Chronic stress

Chronic stress

Chronic stress is the response to emotional pressure suffered for a prolonged period over which an individual perceives he or she has no control. It involves an endocrine system response in which occurs a release of corticosteroids. If this continues for a long time, it can cause damage to an individual's physical and mental health.



Animals exposed to distressing events over which they have no control respond by releasing of corticosteroids.[1][2] These, if prolonged, lead to structural changes in their brains. Changes happen to neurons and their synapses in the hippocampus[3] and medial prefrontal cortex.[4] These produce impairments in working memory,[5] spatial memory,[5] and increased aggression.[6]

Linked to impairment of the medial prefrontal cortex are deficits in the part of the striatum with which it is linked.[7] This can bias decision-making strategies, as affected individuals shift from flexible behavior to one dominated by habit.[7] Changes also occur to dopaminergic activity in the prefrontal cortex.[5]

Stress has a role in humans as a method of reacting to difficult and possibly dangerous situations. The “fight or flight” response when one perceives a threat helps the body exert energy to fight or runaway to live another day. This response is noticeable when the adrenal glands release epinephrine, causing the blood vessels to constrict and heart rate to increase. In addition, cortisol is another hormone that is released under stress and its purpose is to raise the glucose level in the blood. Glucose is the main energy source for human cells and its increase during time of stress is for the purpose of having energy readily available for over active cells[8].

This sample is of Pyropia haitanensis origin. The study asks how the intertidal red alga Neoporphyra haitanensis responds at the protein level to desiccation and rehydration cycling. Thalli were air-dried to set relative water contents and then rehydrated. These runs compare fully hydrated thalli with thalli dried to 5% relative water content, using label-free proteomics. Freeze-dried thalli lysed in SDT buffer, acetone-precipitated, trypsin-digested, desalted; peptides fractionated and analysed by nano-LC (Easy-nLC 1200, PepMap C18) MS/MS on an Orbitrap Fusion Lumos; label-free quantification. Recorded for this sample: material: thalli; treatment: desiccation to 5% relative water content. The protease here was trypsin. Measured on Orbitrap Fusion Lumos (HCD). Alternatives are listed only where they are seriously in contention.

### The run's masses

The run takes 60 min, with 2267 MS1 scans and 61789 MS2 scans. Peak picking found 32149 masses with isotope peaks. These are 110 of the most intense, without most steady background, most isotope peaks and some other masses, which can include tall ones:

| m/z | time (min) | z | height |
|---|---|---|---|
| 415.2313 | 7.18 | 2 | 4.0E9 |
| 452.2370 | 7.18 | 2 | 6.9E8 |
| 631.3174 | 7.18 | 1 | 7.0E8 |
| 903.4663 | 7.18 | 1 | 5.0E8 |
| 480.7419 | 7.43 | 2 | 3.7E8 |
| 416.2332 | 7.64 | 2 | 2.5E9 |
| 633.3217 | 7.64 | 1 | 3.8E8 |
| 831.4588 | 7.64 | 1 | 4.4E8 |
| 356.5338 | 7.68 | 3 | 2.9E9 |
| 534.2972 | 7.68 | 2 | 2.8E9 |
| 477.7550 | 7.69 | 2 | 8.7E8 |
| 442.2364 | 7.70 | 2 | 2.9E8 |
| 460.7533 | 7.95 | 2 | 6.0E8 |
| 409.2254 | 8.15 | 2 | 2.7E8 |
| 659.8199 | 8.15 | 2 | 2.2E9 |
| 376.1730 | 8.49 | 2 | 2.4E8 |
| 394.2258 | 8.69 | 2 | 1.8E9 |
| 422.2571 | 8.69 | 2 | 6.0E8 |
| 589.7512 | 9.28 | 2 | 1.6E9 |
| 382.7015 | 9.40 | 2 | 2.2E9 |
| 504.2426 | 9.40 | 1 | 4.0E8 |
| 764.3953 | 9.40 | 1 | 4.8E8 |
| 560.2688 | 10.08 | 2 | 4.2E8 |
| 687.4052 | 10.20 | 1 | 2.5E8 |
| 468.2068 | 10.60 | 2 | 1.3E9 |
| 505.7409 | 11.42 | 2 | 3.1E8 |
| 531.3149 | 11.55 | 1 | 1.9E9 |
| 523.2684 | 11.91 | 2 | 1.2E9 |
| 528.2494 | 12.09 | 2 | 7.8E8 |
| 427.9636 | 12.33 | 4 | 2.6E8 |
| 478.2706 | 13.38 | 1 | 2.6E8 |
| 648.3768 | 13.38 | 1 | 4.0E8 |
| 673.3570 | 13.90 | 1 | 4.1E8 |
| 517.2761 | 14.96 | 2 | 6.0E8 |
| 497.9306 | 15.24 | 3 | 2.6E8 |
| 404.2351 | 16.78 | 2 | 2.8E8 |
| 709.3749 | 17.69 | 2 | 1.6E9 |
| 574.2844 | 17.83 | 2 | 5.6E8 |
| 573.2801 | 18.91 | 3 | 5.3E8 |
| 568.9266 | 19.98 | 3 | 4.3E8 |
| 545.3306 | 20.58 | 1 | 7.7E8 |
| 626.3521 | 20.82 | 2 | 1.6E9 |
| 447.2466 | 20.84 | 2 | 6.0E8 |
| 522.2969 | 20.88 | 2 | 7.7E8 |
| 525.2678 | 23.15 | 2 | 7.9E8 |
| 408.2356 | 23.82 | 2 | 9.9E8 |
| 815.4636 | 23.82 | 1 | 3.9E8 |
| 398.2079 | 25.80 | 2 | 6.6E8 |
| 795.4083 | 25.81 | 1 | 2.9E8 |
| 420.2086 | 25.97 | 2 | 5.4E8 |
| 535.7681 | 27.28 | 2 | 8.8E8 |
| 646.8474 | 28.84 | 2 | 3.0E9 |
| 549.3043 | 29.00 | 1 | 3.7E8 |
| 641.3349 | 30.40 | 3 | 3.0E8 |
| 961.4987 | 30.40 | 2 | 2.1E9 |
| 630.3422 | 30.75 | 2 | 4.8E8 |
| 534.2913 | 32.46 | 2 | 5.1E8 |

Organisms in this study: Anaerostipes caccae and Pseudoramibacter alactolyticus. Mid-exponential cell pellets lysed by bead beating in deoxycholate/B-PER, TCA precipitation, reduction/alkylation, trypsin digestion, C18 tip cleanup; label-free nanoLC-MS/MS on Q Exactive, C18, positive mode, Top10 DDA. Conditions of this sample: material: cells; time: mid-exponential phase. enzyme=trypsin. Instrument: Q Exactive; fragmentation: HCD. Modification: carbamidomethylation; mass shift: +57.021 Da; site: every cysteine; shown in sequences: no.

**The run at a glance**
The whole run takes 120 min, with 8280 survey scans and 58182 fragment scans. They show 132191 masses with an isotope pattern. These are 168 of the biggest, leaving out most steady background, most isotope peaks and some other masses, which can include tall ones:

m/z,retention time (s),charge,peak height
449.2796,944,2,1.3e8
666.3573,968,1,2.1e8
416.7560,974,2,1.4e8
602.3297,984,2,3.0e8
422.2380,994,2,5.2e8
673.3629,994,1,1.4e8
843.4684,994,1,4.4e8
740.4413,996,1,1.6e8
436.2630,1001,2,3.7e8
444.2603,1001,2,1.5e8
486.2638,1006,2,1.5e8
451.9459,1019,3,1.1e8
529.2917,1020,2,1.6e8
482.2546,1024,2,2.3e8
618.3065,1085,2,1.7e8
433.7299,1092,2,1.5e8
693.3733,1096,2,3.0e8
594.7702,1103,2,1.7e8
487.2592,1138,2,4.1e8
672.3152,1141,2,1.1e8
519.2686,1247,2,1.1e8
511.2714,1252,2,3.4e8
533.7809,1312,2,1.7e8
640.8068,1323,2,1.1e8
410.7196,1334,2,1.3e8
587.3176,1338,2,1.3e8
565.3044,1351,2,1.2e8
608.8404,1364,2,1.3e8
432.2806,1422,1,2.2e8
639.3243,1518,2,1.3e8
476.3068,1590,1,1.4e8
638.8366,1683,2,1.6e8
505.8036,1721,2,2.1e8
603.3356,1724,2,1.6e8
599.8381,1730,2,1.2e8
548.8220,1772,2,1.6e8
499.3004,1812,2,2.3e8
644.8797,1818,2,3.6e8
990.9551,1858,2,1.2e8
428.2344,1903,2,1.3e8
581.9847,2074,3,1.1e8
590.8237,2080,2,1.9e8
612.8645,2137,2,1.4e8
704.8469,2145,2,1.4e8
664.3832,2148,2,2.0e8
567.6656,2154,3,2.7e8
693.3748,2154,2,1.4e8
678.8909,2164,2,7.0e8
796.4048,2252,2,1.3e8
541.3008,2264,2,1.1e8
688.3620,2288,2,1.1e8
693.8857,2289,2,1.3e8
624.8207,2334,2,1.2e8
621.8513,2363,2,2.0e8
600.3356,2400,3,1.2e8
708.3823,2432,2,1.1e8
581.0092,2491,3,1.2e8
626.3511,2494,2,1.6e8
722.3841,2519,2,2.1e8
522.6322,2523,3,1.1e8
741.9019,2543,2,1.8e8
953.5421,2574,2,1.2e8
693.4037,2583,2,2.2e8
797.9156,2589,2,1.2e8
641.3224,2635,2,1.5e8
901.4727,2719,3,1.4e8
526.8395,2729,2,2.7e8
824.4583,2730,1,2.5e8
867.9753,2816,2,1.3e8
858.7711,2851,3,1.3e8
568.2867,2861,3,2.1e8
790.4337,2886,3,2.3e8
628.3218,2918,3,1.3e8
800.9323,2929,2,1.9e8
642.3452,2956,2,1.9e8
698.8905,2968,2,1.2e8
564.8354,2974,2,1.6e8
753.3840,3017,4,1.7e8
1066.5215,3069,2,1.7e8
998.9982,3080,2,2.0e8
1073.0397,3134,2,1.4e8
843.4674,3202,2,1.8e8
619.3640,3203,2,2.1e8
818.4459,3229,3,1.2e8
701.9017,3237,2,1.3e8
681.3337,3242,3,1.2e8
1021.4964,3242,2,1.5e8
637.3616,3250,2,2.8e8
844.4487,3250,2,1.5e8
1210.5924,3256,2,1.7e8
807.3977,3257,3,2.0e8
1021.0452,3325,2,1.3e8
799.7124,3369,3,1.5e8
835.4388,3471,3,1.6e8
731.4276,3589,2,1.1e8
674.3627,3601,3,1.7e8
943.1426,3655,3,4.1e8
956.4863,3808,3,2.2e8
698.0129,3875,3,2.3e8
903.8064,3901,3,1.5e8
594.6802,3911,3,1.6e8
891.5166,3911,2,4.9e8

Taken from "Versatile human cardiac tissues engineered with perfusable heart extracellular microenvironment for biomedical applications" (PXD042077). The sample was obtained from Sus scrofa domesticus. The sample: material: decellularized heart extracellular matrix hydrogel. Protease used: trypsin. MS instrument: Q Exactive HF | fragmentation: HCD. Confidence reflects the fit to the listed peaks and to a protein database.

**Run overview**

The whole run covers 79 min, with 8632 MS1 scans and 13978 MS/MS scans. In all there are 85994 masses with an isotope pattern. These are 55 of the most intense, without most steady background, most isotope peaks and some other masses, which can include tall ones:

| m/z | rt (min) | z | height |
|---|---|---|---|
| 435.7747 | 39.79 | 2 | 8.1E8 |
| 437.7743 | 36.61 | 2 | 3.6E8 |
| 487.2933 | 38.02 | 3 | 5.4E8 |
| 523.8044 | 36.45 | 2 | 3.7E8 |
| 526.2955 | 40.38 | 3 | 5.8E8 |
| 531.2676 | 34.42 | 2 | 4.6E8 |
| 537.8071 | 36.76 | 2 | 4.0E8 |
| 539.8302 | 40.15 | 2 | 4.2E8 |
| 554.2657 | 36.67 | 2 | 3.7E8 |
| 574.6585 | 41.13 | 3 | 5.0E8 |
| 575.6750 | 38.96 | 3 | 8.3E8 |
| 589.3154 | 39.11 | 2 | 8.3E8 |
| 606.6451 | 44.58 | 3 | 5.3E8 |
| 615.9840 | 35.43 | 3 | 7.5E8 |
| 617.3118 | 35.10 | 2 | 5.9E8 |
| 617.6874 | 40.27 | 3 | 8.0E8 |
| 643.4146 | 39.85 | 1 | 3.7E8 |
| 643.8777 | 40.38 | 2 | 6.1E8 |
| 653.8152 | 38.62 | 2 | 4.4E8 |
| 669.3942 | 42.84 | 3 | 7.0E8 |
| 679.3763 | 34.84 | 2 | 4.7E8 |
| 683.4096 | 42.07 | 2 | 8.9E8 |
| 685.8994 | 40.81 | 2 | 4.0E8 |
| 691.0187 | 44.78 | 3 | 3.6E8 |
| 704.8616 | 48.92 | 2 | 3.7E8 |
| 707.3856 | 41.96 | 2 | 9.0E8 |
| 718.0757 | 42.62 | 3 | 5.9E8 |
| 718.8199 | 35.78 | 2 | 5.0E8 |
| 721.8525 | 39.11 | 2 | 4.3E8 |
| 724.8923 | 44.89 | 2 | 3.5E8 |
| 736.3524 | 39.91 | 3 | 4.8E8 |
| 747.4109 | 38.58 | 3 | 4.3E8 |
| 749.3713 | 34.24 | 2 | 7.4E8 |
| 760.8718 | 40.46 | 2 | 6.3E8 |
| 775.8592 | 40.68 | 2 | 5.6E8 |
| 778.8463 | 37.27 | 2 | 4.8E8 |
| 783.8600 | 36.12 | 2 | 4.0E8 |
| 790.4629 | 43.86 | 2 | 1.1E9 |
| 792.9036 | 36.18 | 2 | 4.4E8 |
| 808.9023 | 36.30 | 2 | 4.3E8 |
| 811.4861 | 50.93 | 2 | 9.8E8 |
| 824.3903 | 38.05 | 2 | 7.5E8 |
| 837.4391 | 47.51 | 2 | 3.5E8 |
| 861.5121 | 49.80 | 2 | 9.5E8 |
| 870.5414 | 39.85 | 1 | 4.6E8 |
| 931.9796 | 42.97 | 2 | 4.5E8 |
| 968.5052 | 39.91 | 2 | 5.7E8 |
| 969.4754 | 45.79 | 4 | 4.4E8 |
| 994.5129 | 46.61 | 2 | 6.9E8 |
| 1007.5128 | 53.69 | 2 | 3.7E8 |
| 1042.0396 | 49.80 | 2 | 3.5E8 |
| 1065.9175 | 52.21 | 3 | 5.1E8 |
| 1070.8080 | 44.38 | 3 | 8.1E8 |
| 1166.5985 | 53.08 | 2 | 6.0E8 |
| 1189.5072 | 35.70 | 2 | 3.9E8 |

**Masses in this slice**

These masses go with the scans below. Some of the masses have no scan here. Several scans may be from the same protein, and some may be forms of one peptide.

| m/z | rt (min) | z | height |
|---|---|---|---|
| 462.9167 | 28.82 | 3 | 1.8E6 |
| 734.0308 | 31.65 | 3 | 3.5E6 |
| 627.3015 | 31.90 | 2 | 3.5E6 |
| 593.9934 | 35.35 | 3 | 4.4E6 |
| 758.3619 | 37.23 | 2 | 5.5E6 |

The release of these hormones is intended to be temporary. If someone is under stress for long periods of time they may have adverse health effects later on, such as hypertension and increased risk of cardiovascular disease[9].

Different factors may prolong this “fight or flight” reaction in the body. Chronic stress can be rooted in prolonged psychological stressors. For example, some studies have looked at the health effects of social discrimination in African Americans. This demographic has markedly higher hypertension levels that are attributed to higher levels of perceived social discrimination. This phenomenon has been coined John Henryism by sociologist James Sherman[10].


In humans, symptoms of chronic stress can vary from anxiety, depression, social isolation, headache, abdominal pain or lack of sleep to back pain and difficulty concentrating. Other symptoms include:

In severe cases it can lead to panic attacks or a panic disorder. Stress plays a role in triggering or worsening depression and cardiovascular disease.[12]


There are a variety of methods to control chronic stress, including exercise, healthy diet, stress management, relaxation techniques, adequate rest, and relaxing hobbies. It has been suggested that magnesium supplements can help.[13]

See also